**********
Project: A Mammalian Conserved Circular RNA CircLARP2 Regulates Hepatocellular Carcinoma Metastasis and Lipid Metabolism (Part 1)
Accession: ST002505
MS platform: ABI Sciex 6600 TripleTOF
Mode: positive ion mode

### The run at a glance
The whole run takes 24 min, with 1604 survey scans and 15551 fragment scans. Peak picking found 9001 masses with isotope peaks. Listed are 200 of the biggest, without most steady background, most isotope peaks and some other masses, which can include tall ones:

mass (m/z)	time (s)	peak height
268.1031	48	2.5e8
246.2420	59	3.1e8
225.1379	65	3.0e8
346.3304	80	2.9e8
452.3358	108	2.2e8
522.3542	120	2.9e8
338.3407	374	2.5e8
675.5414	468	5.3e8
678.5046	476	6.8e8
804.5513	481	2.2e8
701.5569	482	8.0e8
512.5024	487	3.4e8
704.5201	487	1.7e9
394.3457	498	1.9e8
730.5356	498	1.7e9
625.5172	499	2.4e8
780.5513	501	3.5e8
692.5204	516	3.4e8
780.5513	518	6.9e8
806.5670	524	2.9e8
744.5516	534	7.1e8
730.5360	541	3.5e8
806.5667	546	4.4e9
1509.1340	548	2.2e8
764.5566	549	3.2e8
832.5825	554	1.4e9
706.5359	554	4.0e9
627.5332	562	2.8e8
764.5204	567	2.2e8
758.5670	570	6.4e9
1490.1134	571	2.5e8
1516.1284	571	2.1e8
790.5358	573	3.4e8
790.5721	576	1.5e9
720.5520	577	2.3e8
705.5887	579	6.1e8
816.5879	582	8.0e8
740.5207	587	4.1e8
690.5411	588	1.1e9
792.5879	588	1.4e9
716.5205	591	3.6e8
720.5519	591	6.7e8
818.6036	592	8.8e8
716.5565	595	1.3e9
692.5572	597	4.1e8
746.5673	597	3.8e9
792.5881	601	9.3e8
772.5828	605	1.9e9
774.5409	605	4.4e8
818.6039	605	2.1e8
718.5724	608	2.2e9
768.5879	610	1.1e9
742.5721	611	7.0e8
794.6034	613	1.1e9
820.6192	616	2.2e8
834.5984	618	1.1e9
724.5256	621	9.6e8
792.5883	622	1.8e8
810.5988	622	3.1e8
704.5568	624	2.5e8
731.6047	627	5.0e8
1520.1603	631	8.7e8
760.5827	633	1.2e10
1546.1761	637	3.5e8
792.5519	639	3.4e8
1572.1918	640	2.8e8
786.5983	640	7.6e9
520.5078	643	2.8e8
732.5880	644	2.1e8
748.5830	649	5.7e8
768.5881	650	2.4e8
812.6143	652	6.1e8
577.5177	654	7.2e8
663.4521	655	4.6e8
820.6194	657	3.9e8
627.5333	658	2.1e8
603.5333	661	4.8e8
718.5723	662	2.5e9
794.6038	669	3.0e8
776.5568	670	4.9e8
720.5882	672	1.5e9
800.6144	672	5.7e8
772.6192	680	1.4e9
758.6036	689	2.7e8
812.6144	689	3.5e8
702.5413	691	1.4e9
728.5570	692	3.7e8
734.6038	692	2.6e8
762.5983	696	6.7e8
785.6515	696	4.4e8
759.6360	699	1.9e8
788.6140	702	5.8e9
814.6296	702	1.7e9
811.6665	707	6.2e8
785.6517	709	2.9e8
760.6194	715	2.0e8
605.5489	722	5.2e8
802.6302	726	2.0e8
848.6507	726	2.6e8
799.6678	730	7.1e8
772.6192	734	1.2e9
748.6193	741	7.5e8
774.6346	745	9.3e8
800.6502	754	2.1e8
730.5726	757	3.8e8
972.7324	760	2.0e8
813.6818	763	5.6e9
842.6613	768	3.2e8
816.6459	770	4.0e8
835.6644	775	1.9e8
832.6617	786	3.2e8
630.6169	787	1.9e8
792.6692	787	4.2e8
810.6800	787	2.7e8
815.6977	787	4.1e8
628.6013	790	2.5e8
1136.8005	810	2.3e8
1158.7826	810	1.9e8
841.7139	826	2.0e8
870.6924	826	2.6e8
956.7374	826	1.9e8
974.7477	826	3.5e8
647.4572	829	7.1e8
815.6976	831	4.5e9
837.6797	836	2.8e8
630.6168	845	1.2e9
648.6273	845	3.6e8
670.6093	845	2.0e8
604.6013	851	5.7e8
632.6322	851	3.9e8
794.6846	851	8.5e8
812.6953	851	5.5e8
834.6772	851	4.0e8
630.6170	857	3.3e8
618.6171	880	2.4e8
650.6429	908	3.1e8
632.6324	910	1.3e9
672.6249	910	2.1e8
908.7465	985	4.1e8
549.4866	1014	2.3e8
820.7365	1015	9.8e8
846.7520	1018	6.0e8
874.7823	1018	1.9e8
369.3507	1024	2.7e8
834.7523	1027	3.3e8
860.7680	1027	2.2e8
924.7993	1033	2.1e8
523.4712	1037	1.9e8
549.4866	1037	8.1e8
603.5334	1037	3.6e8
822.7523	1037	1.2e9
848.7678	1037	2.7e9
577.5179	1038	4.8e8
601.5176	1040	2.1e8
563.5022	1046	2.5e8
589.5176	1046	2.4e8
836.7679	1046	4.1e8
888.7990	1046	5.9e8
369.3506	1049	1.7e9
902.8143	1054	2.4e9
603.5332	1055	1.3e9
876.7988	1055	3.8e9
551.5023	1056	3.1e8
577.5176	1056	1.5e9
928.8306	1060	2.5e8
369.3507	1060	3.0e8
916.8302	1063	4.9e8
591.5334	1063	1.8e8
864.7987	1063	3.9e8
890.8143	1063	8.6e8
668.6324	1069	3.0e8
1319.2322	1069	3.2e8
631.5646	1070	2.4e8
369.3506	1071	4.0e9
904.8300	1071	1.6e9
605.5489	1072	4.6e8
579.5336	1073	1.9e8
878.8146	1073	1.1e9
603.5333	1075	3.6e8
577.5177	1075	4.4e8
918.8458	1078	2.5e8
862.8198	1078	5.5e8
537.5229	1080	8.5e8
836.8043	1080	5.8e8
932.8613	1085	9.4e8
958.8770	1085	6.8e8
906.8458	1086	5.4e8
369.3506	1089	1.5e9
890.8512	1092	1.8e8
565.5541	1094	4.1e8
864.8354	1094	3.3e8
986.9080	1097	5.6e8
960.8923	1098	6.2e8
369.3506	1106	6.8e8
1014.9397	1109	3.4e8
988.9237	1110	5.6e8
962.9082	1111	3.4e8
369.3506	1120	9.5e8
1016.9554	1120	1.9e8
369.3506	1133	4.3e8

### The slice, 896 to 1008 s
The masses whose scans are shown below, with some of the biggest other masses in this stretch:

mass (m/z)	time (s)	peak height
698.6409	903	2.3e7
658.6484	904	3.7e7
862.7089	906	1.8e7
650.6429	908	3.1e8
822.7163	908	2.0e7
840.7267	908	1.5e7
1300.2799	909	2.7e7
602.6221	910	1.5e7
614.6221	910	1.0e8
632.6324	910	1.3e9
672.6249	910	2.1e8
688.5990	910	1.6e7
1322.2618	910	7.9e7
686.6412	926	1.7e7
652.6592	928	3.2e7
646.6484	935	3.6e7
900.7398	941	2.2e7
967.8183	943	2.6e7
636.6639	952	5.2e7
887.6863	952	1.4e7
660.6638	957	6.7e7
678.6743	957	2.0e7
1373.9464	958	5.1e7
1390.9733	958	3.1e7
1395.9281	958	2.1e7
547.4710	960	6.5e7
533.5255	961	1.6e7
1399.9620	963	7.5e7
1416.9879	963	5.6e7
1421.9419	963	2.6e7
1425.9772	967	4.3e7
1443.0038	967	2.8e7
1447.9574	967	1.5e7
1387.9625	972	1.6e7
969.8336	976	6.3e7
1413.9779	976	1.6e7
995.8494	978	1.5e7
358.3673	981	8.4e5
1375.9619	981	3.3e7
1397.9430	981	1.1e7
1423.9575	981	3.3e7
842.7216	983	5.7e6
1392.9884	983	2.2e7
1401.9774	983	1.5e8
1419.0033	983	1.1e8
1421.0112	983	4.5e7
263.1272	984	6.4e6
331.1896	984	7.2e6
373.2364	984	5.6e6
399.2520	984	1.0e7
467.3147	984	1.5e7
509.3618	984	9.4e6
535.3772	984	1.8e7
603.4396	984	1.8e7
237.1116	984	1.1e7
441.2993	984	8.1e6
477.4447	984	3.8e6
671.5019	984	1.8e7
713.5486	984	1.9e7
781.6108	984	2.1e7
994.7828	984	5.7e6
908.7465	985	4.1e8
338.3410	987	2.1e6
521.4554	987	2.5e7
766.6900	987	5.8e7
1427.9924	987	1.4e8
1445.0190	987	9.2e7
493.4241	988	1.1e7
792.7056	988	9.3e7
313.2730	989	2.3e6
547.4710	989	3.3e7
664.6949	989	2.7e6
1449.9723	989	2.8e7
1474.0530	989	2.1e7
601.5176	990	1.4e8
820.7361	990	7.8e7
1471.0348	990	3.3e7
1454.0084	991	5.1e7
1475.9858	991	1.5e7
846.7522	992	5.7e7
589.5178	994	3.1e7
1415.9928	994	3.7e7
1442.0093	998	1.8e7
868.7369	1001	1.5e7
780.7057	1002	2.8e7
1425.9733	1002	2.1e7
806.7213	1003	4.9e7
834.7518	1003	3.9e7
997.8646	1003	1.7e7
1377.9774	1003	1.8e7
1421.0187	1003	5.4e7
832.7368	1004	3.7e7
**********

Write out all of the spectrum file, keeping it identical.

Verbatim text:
Project: A Mammalian Conserved Circular RNA CircLARP2 Regulates Hepatocellular Carcinoma Metastasis and Lipid Metabolism (Part 1)
Accession: ST002505
MS platform: ABI Sciex 6600 TripleTOF
Mode: positive ion mode

### The run at a glance
The whole run takes 24 min, with 1604 survey scans and 15551 fragment scans. Peak picking found 9001 masses with isotope peaks. Listed are 200 of the biggest, without most steady background, most isotope peaks and some other masses, which can include tall ones:

mass (m/z)	time (s)	peak height
268.1031	48	2.5e8
246.2420	59	3.1e8
225.1379	65	3.0e8
346.3304	80	2.9e8
452.3358	108	2.2e8
522.3542	120	2.9e8
338.3407	374	2.5e8
675.5414	468	5.3e8
678.5046	476	6.8e8
804.5513	481	2.2e8
701.5569	482	8.0e8
512.5024	487	3.4e8
704.5201	487	1.7e9
394.3457	498	1.9e8
730.5356	498	1.7e9
625.5172	499	2.4e8
780.5513	501	3.5e8
692.5204	516	3.4e8
780.5513	518	6.9e8
806.5670	524	2.9e8
744.5516	534	7.1e8
730.5360	541	3.5e8
806.5667	546	4.4e9
1509.1340	548	2.2e8
764.5566	549	3.2e8
832.5825	554	1.4e9
706.5359	554	4.0e9
627.5332	562	2.8e8
764.5204	567	2.2e8
758.5670	570	6.4e9
1490.1134	571	2.5e8
1516.1284	571	2.1e8
790.5358	573	3.4e8
790.5721	576	1.5e9
720.5520	577	2.3e8
705.5887	579	6.1e8
816.5879	582	8.0e8
740.5207	587	4.1e8
690.5411	588	1.1e9
792.5879	588	1.4e9
716.5205	591	3.6e8
720.5519	591	6.7e8
818.6036	592	8.8e8
716.5565	595	1.3e9
692.5572	597	4.1e8
746.5673	597	3.8e9
792.5881	601	9.3e8
772.5828	605	1.9e9
774.5409	605	4.4e8
818.6039	605	2.1e8
718.5724	608	2.2e9
768.5879	610	1.1e9
742.5721	611	7.0e8
794.6034	613	1.1e9
820.6192	616	2.2e8
834.5984	618	1.1e9
724.5256	621	9.6e8
792.5883	622	1.8e8
810.5988	622	3.1e8
704.5568	624	2.5e8
731.6047	627	5.0e8
1520.1603	631	8.7e8
760.5827	633	1.2e10
1546.1761	637	3.5e8
792.5519	639	3.4e8
1572.1918	640	2.8e8
786.5983	640	7.6e9
520.5078	643	2.8e8
732.5880	644	2.1e8
748.5830	649	5.7e8
768.5881	650	2.4e8
812.6143	652	6.1e8
577.5177	654	7.2e8
663.4521	655	4.6e8
820.6194	657	3.9e8
627.5333	658	2.1e8
603.5333	661	4.8e8
718.5723	662	2.5e9
794.6038	669	3.0e8
776.5568	670	4.9e8
720.5882	672	1.5e9
800.6144	672	5.7e8
772.6192	680	1.4e9
758.6036	689	2.7e8
812.6144	689	3.5e8
702.5413	691	1.4e9
728.5570	692	3.7e8
734.6038	692	2.6e8
762.5983	696	6.7e8
785.6515	696	4.4e8
759.6360	699	1.9e8
788.6140	702	5.8e9
814.6296	702	1.7e9
811.6665	707	6.2e8
785.6517	709	2.9e8
760.6194	715	2.0e8
605.5489	722	5.2e8
802.6302	726	2.0e8
848.6507	726	2.6e8
799.6678	730	7.1e8
772.6192	734	1.2e9
748.6193	741	7.5e8
774.6346	745	9.3e8
800.6502	754	2.1e8
730.5726	757	3.8e8
972.7324	760	2.0e8
813.6818	763	5.6e9
842.6613	768	3.2e8
816.6459	770	4.0e8
835.6644	775	1.9e8
832.6617	786	3.2e8
630.6169	787	1.9e8
792.6692	787	4.2e8
810.6800	787	2.7e8
815.6977	787	4.1e8
628.6013	790	2.5e8
1136.8005	810	2.3e8
1158.7826	810	1.9e8
841.7139	826	2.0e8
870.6924	826	2.6e8
956.7374	826	1.9e8
974.7477	826	3.5e8
647.4572	829	7.1e8
815.6976	831	4.5e9
837.6797	836	2.8e8
630.6168	845	1.2e9
648.6273	845	3.6e8
670.6093	845	2.0e8
604.6013	851	5.7e8
632.6322	851	3.9e8
794.6846	851	8.5e8
812.6953	851	5.5e8
834.6772	851	4.0e8
630.6170	857	3.3e8
618.6171	880	2.4e8
650.6429	908	3.1e8
632.6324	910	1.3e9
672.6249	910	2.1e8
908.7465	985	4.1e8
549.4866	1014	2.3e8
820.7365	1015	9.8e8
846.7520	1018	6.0e8
874.7823	1018	1.9e8
369.3507	1024	2.7e8
834.7523	1027	3.3e8
860.7680	1027	2.2e8
924.7993	1033	2.1e8
523.4712	1037	1.9e8
549.4866	1037	8.1e8
603.5334	1037	3.6e8
822.7523	1037	1.2e9
848.7678	1037	2.7e9
577.5179	1038	4.8e8
601.5176	1040	2.1e8
563.5022	1046	2.5e8
589.5176	1046	2.4e8
836.7679	1046	4.1e8
888.7990	1046	5.9e8
369.3506	1049	1.7e9
902.8143	1054	2.4e9
603.5332	1055	1.3e9
876.7988	1055	3.8e9
551.5023	1056	3.1e8
577.5176	1056	1.5e9
928.8306	1060	2.5e8
369.3507	1060	3.0e8
916.8302	1063	4.9e8
591.5334	1063	1.8e8
864.7987	1063	3.9e8
890.8143	1063	8.6e8
668.6324	1069	3.0e8
1319.2322	1069	3.2e8
631.5646	1070	2.4e8
369.3506	1071	4.0e9
904.8300	1071	1.6e9
605.5489	1072	4.6e8
579.5336	1073	1.9e8
878.8146	1073	1.1e9
603.5333	1075	3.6e8
577.5177	1075	4.4e8
918.8458	1078	2.5e8
862.8198	1078	5.5e8
537.5229	1080	8.5e8
836.8043	1080	5.8e8
932.8613	1085	9.4e8
958.8770	1085	6.8e8
906.8458	1086	5.4e8
369.3506	1089	1.5e9
890.8512	1092	1.8e8
565.5541	1094	4.1e8
864.8354	1094	3.3e8
986.9080	1097	5.6e8
960.8923	1098	6.2e8
369.3506	1106	6.8e8
1014.9397	1109	3.4e8
988.9237	1110	5.6e8
962.9082	1111	3.4e8
369.3506	1120	9.5e8
1016.9554	1120	1.9e8
369.3506	1133	4.3e8

### The slice, 896 to 1008 s
The masses whose scans are shown below, with some of the biggest other masses in this stretch:

mass (m/z)	time (s)	peak height
698.6409	903	2.3e7
658.6484	904	3.7e7
862.7089	906	1.8e7
650.6429	908	3.1e8
822.7163	908	2.0e7
840.7267	908	1.5e7
1300.2799	909	2.7e7
602.6221	910	1.5e7
614.6221	910	1.0e8
632.6324	910	1.3e9
672.6249	910	2.1e8
688.5990	910	1.6e7
1322.2618	910	7.9e7
686.6412	926	1.7e7
652.6592	928	3.2e7
646.6484	935	3.6e7
900.7398	941	2.2e7
967.8183	943	2.6e7
636.6639	952	5.2e7
887.6863	952	1.4e7
660.6638	957	6.7e7
678.6743	957	2.0e7
1373.9464	958	5.1e7
1390.9733	958	3.1e7
1395.9281	958	2.1e7
547.4710	960	6.5e7
533.5255	961	1.6e7
1399.9620	963	7.5e7
1416.9879	963	5.6e7
1421.9419	963	2.6e7
1425.9772	967	4.3e7
1443.0038	967	2.8e7
1447.9574	967	1.5e7
1387.9625	972	1.6e7
969.8336	976	6.3e7
1413.9779	976	1.6e7
995.8494	978	1.5e7
358.3673	981	8.4e5
1375.9619	981	3.3e7
1397.9430	981	1.1e7
1423.9575	981	3.3e7
842.7216	983	5.7e6
1392.9884	983	2.2e7
1401.9774	983	1.5e8
1419.0033	983	1.1e8
1421.0112	983	4.5e7
263.1272	984	6.4e6
331.1896	984	7.2e6
373.2364	984	5.6e6
399.2520	984	1.0e7
467.3147	984	1.5e7
509.3618	984	9.4e6
535.3772	984	1.8e7
603.4396	984	1.8e7
237.1116	984	1.1e7
441.2993	984	8.1e6
477.4447	984	3.8e6
671.5019	984	1.8e7
713.5486	984	1.9e7
781.6108	984	2.1e7
994.7828	984	5.7e6
908.7465	985	4.1e8
338.3410	987	2.1e6
521.4554	987	2.5e7
766.6900	987	5.8e7
1427.9924	987	1.4e8
1445.0190	987	9.2e7
493.4241	988	1.1e7
792.7056	988	9.3e7
313.2730	989	2.3e6
547.4710	989	3.3e7
664.6949	989	2.7e6
1449.9723	989	2.8e7
1474.0530	989	2.1e7
601.5176	990	1.4e8
820.7361	990	7.8e7
1471.0348	990	3.3e7
1454.0084	991	5.1e7
1475.9858	991	1.5e7
846.7522	992	5.7e7
589.5178	994	3.1e7
1415.9928	994	3.7e7
1442.0093	998	1.8e7
868.7369	1001	1.5e7
780.7057	1002	2.8e7
1425.9733	1002	2.1e7
806.7213	1003	4.9e7
834.7518	1003	3.9e7
997.8646	1003	1.7e7
1377.9774	1003	1.8e7
1421.0187	1003	5.4e7
832.7368	1004	3.7e7